Duplicate genes were counted only once; thus, a total of 114 genes were annotated in the cp genomes of ten Ligustrum species, including 82 protein-coding genes, 4 rRNA genes, and 28 tRNA genes (Table 2). Introns play an important role in gene expression regulation. A total of 22 genes in the cp genomes of ten Ligustrum species contained introns, among which the genes ndhA, ndhB, petB, petD, atpF, rpl2, rpl16, rps12, rps16, rpoC1, accD, trnA-UGC, trnG-GCC, trnG-UCC, trnI-GAU, trnL-CAA, trnL-UAA, trnL-UAG, trnV-GAC, and trnV-UAC each contained one intron, and ycf3 and clpP each contained two introns. Only the accD gene of L. obtusifolium and L. vicaryi, contained one intron, whereas the accD gene of all other Ligustrum species had no introns; similarly, the trnV gene of L. sinense, L. obtusifolium, L. vicaryi, and L. ovalifolium ‘Aureum’ contained one intron, and the trnV gene of all other Ligustrum species had no introns. Gene intron loss occurs during the evolution of Ligustrum species (Supplementary Table 1).
Codon usage indices
Investigation of the codon usage preferences of Ligustrum species showed that codon adaptation index (CAI), codon bias index (CBI), frequency of optimal codons (FOP), and GC content at the third codon position (GC3) values were similar among the ten Ligustrum species, whereas the effective number of codons (ENc) was slightly higher in L. lucidum than in other species (Fig. 3). The ENc values of all Ligustrum cp protein-coding genes in this study were > 40; based on ENc values between 20 (complete preference) and 61 (no preference)16, the overall preference for codon use among Ligustrum cp protein-coding genes was weak.
IR contraction and expansion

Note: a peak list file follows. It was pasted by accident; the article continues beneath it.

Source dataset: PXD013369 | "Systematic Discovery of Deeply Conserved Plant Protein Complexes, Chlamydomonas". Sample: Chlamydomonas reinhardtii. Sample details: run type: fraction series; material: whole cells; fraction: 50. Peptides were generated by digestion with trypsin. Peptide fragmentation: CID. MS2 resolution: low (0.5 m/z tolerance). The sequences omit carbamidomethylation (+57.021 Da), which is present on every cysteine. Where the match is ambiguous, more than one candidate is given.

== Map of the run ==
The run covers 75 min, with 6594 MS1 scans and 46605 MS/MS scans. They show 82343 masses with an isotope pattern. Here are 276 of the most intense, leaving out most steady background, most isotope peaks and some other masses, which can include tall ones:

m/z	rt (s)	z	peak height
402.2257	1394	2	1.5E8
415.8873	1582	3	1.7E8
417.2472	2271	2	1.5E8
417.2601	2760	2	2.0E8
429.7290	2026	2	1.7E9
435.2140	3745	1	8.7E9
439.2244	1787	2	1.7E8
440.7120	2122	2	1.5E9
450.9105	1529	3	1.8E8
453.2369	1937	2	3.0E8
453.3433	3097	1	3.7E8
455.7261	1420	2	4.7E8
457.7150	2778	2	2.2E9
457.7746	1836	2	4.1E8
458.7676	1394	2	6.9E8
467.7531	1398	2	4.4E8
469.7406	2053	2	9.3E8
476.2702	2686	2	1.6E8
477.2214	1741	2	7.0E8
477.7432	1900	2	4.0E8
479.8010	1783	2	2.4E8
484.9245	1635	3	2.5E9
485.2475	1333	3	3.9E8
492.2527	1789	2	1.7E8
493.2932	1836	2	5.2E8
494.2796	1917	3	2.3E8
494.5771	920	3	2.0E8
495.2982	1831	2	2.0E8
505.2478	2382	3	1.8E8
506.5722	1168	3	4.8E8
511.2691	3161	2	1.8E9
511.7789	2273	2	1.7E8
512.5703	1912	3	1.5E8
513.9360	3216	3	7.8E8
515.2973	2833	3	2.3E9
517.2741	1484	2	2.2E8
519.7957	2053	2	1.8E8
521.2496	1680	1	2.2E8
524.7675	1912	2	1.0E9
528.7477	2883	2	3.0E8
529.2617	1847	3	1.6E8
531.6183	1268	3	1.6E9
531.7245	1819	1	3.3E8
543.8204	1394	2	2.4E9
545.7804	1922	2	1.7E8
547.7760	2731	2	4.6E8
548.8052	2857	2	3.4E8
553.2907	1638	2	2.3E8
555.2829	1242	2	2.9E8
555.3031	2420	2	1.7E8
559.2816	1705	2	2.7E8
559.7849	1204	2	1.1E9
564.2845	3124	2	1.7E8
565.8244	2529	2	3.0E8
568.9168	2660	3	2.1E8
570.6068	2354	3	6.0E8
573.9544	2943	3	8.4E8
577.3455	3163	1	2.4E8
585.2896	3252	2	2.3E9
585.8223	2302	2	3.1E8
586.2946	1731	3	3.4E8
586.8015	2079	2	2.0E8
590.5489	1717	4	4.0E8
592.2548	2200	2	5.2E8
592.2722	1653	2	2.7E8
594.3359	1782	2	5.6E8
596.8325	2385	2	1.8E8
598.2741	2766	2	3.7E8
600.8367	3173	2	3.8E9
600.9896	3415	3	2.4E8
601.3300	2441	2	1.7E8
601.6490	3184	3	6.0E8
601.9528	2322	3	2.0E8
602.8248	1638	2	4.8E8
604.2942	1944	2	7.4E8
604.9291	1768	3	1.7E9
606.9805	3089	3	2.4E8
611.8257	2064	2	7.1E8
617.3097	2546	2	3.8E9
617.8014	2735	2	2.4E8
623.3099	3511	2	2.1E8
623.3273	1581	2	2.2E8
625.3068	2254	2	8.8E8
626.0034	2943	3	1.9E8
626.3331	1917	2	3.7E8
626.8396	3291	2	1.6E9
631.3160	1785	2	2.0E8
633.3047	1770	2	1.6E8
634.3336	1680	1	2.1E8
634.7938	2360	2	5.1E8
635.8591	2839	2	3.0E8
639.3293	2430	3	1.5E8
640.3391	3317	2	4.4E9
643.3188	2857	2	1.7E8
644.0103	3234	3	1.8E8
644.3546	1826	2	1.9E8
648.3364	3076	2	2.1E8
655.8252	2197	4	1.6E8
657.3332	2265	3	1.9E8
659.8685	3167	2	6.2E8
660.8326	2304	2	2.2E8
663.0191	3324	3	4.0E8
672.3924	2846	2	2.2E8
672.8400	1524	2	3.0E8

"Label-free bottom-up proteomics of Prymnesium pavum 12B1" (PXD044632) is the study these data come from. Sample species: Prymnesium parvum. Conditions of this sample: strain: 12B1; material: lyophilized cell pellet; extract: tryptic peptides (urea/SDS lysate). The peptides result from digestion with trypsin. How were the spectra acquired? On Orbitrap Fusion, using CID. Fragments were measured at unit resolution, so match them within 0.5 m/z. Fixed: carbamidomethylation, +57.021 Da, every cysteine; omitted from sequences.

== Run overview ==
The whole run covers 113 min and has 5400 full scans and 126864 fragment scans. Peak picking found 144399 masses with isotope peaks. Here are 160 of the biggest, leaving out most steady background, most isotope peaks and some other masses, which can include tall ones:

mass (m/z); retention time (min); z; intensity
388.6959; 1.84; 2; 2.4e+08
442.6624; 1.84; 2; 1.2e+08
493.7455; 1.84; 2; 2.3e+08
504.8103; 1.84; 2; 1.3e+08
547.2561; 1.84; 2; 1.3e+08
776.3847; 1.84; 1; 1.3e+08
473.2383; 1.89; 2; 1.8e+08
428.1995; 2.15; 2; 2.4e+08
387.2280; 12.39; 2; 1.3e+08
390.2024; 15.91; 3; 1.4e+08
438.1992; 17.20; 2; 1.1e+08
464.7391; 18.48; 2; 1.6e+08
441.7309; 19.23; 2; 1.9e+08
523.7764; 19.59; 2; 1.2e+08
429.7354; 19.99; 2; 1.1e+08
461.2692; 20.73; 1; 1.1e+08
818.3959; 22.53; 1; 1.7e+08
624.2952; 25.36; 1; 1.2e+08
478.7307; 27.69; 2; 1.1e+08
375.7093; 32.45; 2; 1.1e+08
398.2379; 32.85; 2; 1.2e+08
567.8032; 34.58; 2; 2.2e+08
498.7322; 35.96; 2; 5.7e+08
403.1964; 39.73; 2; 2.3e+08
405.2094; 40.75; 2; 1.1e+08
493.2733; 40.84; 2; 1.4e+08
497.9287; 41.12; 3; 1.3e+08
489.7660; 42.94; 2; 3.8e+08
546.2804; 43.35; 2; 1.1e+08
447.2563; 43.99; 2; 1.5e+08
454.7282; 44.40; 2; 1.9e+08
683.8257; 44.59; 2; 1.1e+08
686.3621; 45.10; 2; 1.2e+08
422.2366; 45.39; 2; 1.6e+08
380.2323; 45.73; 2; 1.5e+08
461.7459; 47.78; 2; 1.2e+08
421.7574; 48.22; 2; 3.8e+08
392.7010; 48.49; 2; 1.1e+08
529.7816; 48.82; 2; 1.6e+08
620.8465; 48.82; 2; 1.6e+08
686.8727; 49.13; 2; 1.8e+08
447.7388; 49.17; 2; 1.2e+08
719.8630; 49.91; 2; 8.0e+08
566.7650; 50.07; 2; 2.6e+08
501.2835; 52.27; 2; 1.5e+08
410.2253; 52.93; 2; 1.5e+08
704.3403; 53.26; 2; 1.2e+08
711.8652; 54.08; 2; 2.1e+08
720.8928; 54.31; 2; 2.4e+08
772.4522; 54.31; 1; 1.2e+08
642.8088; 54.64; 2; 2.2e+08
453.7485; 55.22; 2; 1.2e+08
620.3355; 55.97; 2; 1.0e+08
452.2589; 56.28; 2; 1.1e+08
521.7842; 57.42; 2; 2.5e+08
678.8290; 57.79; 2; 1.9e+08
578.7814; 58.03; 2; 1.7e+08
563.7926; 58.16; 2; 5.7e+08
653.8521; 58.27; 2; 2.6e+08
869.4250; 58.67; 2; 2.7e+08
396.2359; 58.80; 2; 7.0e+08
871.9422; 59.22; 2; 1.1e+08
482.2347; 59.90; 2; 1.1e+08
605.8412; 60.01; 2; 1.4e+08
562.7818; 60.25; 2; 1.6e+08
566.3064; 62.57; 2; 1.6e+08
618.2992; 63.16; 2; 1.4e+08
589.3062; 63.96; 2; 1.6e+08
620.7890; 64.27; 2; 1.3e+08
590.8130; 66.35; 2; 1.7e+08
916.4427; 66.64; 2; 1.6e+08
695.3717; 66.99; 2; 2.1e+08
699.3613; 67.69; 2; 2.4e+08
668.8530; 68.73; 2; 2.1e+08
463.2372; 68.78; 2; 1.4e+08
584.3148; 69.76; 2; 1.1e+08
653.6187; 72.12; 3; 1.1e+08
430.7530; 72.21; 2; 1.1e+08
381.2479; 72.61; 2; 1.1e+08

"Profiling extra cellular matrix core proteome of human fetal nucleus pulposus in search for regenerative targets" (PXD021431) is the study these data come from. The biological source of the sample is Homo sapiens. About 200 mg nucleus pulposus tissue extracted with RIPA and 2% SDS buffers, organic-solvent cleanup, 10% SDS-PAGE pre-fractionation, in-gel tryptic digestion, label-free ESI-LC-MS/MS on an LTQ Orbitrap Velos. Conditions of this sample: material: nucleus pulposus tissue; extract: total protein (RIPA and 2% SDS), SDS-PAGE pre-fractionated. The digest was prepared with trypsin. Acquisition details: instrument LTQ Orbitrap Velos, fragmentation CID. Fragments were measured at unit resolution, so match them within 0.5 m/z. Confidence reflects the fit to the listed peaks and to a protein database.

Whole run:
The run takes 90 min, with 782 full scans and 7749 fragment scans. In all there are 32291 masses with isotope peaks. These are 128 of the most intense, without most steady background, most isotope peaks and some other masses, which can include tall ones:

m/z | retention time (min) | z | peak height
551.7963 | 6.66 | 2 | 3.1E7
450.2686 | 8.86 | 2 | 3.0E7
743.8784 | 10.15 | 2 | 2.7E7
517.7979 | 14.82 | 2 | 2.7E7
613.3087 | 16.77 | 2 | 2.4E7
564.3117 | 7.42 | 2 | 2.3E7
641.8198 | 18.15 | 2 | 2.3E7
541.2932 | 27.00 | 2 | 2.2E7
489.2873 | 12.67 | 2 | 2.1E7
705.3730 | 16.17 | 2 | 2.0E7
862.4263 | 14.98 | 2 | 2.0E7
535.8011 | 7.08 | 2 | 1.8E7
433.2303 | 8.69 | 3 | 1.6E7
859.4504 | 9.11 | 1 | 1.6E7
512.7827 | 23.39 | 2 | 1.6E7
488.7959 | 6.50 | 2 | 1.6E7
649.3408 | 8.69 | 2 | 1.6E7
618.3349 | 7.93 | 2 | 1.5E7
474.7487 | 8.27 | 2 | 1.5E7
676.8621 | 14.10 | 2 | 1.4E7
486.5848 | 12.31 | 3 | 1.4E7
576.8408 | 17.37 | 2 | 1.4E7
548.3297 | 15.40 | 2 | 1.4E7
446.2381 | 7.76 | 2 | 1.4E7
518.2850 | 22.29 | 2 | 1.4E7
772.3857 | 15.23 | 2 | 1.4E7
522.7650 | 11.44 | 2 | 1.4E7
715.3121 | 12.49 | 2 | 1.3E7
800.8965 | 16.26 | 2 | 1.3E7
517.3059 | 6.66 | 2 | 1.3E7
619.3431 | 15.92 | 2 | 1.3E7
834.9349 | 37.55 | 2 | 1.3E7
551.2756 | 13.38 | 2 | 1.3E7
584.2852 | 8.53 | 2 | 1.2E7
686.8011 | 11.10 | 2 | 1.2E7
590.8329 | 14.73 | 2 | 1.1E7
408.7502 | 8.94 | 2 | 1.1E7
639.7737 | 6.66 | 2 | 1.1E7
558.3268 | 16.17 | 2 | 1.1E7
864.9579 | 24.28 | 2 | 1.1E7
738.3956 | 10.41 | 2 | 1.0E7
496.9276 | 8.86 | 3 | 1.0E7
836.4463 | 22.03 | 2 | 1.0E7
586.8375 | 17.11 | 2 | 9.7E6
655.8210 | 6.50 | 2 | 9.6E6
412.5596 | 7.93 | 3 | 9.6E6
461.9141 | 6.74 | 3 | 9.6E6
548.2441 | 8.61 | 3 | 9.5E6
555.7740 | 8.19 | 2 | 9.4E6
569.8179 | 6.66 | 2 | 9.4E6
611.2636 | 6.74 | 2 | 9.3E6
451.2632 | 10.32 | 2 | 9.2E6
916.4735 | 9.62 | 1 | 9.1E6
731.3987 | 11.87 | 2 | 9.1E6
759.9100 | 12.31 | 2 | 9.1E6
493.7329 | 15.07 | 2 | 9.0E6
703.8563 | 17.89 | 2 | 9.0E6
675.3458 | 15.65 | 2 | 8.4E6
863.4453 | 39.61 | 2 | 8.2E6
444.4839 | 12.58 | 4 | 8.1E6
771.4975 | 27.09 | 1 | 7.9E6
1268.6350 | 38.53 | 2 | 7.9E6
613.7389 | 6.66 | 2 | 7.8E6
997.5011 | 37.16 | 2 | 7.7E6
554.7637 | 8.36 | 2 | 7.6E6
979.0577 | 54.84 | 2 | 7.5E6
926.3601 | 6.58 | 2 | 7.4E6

The cp genome is a ring structure consisting of the LSC, SSC, IRa, and IRb regions, with four boundaries: LSC–IRb, IRb–SSC, SSC–IRa, and IRa–LSC. Expansion and contraction of the IR region of the cp genome is an important event in plant evolutionary history and causes changes in the size and gene content of the cp genome. In this study, we compared the LSC/IRb/SSC/IRa boundaries of cp genomes from ten Ligustrum species (Fig. 4). The genotypes of the IR–LSC and IR–SSC boundaries were essentially the same, with relatively conserved IR lengths among all ten species (31,608–32,624 bp) and no significant amplification or contraction events. The IR–SC boundary differed among the cp genomes of the ten Ligustrum species; seven protein-coding genes (rps19, rpl2, ndhH, ndhF, ndhA, rpl22, and trnH) were present at the LSC–IR and SSC–IR boundaries. The LSC–IRb boundary of L. lucidum was located between trnH and rpl2, with trnH located 14 bp to the left and rpl2 located 59 bp to the right. In all other species, the LSC–IRb boundary was located between rps19 and rpl2; in the other species, the LSC–IRb boundary extended into rps19 with a 1–2 bp length variation, except for that of L. vulgare, which was immediately adjacent to rps19. In L. obtusifolium, L. sinense, and L. vicaryi, ndhH was 1 bp to the left of the IRb–SSC boundary; in the other species, the IRb–SSC boundary extended into ndhH, with a length variation of 22–98 bp. The IRb–SSC boundary extended into ndhF by 26 bp in L. ovalifolium ‘Aureum’ and L. ovalifolium, was immediately adjacent to ndhF in L. obtusifolium and L. quihoui, and was located 4–10 bp to the right of ndhF in the other Ligustrum species. The SSC–IRa boundary of all Ligustrum species extended into ndhH, with a length variation of 74–83 bp; the ndhA gene was located 56–84 bp to the left of this boundary. The IRa–LSC boundary of L. lucidum was between rpl2 and trnH, with rpl2 located at a distance of 59 bp; rpl22 was located 500 bp to the right of the IRa–LSC boundary. In the other Ligustrum species, the IRa–LSC boundary was between rpl2 and trnH; rpl2 was located 58–63 bp to the left of the IRa–LSC boundary and trnH was located 13–15 bp to the right of the IRa–SSC.